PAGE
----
- A desire for natural burial practices. There are varying levels of how “green” a burial can be—but essentially, it’s about people wanting more environmentally friendly options, such as burying without embalming or choosing a bio-degradable urn or casket. Lakewood is exploring offerings in this area.
- Emerging roles such as death doulas and funeral celebrants are also growing in popularity. These roles are varied, but essentially, they help guide individuals and families as they navigate end-of-life—either for themselves or a loved one. This includes helping people discover how to create meaningful ways to celebrate a loved one’s life.
- A greater number of online ways to remember are emerging to help with end-of-life planning and remembrance—examples include: Find a Grave, Epilogg, My Wonderful Life, Cake, and others. Lakewood offers a burial search: Burial Search – Lakewood Cemetery, and we have been working over the past years to add obituaries and historical information as we obtain it.
How has COVID impacted how you conduct services? Any loosening of restrictions?
We’ve done everything we can to serve families without interruption—while still following safety legislation and guidelines. We recognize the importance and weight of making decisions about memorialization, especially when families are grieving. These are very personal and emotional decisions and often our advisors will have numerous conversations with families to help them understand their options.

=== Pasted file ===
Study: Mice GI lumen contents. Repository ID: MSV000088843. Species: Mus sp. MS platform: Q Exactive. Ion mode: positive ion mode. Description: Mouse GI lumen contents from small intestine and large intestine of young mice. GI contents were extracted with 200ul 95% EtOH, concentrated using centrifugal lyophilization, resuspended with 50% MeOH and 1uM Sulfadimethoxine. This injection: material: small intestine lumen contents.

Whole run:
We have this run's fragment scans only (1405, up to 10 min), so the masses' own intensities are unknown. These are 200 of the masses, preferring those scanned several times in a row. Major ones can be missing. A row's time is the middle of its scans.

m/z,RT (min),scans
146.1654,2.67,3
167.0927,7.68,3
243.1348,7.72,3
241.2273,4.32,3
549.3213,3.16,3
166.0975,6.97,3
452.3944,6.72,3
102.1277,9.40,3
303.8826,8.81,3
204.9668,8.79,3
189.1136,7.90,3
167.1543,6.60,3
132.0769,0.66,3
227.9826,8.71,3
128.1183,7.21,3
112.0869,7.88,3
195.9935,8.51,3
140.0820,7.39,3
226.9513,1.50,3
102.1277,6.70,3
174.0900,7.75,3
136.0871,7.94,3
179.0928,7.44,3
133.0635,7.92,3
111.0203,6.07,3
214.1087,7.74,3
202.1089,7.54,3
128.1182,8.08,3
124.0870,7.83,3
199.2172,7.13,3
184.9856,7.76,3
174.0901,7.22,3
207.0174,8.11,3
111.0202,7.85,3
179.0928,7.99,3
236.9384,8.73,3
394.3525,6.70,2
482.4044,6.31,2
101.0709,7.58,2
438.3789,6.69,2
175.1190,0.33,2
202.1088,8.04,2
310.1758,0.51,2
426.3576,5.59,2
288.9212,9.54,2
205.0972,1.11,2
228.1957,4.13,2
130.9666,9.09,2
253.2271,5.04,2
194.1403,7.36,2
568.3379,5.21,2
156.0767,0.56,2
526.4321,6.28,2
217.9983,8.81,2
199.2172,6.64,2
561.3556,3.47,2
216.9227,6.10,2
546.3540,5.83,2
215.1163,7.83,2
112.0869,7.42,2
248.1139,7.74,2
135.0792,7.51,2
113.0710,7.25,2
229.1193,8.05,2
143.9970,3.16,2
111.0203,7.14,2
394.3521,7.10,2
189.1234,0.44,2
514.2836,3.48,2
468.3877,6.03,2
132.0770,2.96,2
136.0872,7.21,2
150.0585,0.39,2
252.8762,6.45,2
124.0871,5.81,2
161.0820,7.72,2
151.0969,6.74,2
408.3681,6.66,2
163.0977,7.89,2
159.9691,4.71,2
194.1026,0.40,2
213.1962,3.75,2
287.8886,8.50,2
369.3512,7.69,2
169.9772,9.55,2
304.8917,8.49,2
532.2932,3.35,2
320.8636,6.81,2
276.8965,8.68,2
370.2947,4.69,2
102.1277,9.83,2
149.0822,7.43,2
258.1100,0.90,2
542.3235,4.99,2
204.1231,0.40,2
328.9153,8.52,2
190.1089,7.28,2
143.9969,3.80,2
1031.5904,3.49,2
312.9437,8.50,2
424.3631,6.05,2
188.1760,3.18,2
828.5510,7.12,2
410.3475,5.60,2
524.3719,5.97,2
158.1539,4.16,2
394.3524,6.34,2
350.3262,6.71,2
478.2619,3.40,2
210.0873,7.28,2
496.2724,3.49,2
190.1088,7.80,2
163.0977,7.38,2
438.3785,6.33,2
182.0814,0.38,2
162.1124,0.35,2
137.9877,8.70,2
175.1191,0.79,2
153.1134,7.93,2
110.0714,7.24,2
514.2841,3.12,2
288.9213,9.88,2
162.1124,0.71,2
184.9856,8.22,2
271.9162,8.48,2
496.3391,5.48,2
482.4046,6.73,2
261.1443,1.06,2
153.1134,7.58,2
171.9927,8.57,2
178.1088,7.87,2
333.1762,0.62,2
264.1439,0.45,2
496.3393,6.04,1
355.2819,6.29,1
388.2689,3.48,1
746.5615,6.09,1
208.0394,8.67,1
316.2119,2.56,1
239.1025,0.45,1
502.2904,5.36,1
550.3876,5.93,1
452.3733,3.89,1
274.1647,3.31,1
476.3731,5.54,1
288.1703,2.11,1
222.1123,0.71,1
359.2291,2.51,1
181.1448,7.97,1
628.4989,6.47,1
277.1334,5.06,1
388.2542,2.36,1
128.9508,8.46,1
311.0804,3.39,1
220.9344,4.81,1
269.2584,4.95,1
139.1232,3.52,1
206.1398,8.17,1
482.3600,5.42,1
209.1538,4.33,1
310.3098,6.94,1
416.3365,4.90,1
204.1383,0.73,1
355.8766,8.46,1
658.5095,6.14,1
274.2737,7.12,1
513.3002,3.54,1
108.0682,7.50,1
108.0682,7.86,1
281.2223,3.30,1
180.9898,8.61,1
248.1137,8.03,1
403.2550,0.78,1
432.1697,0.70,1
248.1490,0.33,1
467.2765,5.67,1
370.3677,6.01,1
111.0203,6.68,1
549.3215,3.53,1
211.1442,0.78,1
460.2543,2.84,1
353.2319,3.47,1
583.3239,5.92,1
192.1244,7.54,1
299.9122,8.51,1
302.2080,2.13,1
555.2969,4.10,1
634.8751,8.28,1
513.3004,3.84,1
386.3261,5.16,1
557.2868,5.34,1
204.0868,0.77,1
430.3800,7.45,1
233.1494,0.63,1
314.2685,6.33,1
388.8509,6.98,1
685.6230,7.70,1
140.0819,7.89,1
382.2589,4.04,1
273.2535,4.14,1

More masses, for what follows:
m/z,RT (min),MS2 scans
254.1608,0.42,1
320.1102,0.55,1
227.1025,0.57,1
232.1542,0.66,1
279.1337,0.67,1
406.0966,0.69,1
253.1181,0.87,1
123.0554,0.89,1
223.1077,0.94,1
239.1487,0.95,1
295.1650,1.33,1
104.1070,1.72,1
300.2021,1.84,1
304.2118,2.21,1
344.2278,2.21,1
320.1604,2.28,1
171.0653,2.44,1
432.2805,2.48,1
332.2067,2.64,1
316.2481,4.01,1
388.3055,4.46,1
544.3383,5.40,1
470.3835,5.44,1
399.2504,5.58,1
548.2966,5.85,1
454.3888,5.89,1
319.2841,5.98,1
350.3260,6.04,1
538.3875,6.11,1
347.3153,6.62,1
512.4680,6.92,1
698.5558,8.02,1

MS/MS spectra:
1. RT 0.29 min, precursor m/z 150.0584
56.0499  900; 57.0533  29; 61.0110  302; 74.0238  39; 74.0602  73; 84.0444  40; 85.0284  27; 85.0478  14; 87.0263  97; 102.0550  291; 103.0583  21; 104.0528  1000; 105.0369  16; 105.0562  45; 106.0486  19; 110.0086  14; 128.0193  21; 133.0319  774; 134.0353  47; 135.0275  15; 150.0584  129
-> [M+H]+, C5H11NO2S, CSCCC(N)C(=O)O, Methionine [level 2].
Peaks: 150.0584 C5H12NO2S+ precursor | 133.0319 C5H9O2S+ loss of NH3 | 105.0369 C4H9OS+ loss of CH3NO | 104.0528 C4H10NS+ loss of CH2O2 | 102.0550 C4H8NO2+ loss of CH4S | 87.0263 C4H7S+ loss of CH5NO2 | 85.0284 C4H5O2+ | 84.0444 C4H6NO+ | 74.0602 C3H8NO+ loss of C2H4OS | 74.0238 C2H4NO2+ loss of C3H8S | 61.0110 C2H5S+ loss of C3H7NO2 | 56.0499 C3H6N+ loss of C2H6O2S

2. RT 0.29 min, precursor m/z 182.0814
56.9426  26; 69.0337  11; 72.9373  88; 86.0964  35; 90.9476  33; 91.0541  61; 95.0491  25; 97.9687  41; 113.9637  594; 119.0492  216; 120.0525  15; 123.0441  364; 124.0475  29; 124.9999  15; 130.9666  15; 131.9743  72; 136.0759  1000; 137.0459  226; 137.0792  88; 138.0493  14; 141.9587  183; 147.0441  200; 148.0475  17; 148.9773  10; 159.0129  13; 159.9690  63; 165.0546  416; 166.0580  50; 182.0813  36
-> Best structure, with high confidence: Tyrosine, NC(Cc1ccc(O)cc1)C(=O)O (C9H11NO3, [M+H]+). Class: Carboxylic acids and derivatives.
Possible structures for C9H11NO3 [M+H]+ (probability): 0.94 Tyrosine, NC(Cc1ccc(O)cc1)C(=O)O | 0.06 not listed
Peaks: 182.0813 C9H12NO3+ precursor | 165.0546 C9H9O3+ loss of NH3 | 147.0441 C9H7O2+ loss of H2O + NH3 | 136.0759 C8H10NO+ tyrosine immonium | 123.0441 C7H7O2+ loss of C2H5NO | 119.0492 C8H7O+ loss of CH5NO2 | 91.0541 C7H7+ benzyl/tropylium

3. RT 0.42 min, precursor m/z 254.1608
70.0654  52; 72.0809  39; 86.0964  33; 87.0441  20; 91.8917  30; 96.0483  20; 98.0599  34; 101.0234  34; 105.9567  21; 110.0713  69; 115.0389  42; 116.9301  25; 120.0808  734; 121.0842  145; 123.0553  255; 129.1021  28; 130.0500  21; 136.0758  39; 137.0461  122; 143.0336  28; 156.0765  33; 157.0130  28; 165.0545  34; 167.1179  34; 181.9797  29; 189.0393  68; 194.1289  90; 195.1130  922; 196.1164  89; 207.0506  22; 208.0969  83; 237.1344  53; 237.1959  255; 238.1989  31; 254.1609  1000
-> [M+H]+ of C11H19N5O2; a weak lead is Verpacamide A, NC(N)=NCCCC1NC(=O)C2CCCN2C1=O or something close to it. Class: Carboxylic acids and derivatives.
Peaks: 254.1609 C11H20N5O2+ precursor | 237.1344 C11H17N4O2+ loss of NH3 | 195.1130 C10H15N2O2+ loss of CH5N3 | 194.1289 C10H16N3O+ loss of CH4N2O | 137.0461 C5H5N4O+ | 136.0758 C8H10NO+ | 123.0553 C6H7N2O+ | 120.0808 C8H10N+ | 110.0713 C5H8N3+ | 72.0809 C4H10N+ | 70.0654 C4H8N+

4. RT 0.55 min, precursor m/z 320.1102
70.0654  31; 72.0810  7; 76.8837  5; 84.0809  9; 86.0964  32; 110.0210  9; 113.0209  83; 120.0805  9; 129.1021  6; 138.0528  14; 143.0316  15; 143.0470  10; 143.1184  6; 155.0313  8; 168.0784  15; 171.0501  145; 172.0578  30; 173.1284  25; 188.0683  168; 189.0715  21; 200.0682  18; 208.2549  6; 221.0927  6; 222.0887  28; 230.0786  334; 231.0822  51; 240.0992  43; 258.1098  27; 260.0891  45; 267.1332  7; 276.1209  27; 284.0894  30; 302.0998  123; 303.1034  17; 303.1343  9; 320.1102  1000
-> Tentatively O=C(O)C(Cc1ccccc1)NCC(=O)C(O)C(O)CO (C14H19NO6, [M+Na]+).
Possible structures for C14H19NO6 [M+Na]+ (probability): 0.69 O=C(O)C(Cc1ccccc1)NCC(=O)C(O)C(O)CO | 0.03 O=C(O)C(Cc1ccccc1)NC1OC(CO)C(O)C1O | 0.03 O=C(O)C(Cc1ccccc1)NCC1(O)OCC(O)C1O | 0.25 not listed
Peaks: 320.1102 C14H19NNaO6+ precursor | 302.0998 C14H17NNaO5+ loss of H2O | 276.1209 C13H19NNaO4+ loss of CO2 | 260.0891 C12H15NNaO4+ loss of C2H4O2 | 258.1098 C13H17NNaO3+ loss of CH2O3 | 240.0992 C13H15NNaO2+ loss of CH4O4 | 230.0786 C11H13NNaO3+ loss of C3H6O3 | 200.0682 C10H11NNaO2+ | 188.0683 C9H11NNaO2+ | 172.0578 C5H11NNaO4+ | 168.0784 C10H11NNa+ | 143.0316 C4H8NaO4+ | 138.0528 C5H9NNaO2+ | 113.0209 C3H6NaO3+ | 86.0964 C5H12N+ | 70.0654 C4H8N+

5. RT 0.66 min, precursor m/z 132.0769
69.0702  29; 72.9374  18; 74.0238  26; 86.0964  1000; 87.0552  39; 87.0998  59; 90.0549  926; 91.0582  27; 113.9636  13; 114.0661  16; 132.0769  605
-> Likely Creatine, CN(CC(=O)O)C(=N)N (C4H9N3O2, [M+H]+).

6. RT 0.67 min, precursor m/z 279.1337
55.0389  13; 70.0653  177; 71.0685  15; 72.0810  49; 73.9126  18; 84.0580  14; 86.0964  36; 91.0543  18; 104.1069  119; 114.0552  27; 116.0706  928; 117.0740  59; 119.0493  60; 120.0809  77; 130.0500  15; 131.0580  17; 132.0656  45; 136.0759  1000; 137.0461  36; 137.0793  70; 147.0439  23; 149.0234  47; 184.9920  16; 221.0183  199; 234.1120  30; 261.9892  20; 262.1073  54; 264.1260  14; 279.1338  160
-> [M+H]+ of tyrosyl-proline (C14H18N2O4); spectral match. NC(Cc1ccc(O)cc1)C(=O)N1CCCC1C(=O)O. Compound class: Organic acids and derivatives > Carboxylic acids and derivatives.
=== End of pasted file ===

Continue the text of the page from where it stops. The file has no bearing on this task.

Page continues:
In terms of choosing a memorial site, families often need or want to be here in person to see the physical spaces that are available. We made the commitment to be available to serve families in person whenever possible—but we can also serve families via phone and email when needed. Our Family Services advisors will tell you that hardest part has been not being able to give hugs to the families we work with!
Another outcome of the pandemic is that it’s made people reflect on the possibility of their own and/or a loved one’s death, and that has driven many people to reach out to Lakewood and ask a lot of questions about planning ahead and understanding their options.
There was a point at the beginning of the pandemic when we had to temporarily close our buildings to the public, but we reopened them as soon as it was safe to do so. We continue to have to restrict the numbers of people gathering in spaces (to meet social distancing requirements), but yes, some of these restrictions have loosened recently. For example, we’ve now been able to open our reception space back up, which provides families with space to spend a bit more time together after a service or ceremony.
Is Lakewood still selling plots? Who does Lakewood serve?
Yes, we have many options for memorial sites at Lakewood. Many people think we are full because we are a historic cemetery—in fact, Lakewood is not full—but we are celebrating 150 years this year!
Lakewood is a nonprofit cemetery association open to all people, and proceeds from sales are invested back into the cemetery. To celebrate our 150th, Lakewood is opening our doors and inviting the community to get to know us better (More at lakewoodcemetery.org/150).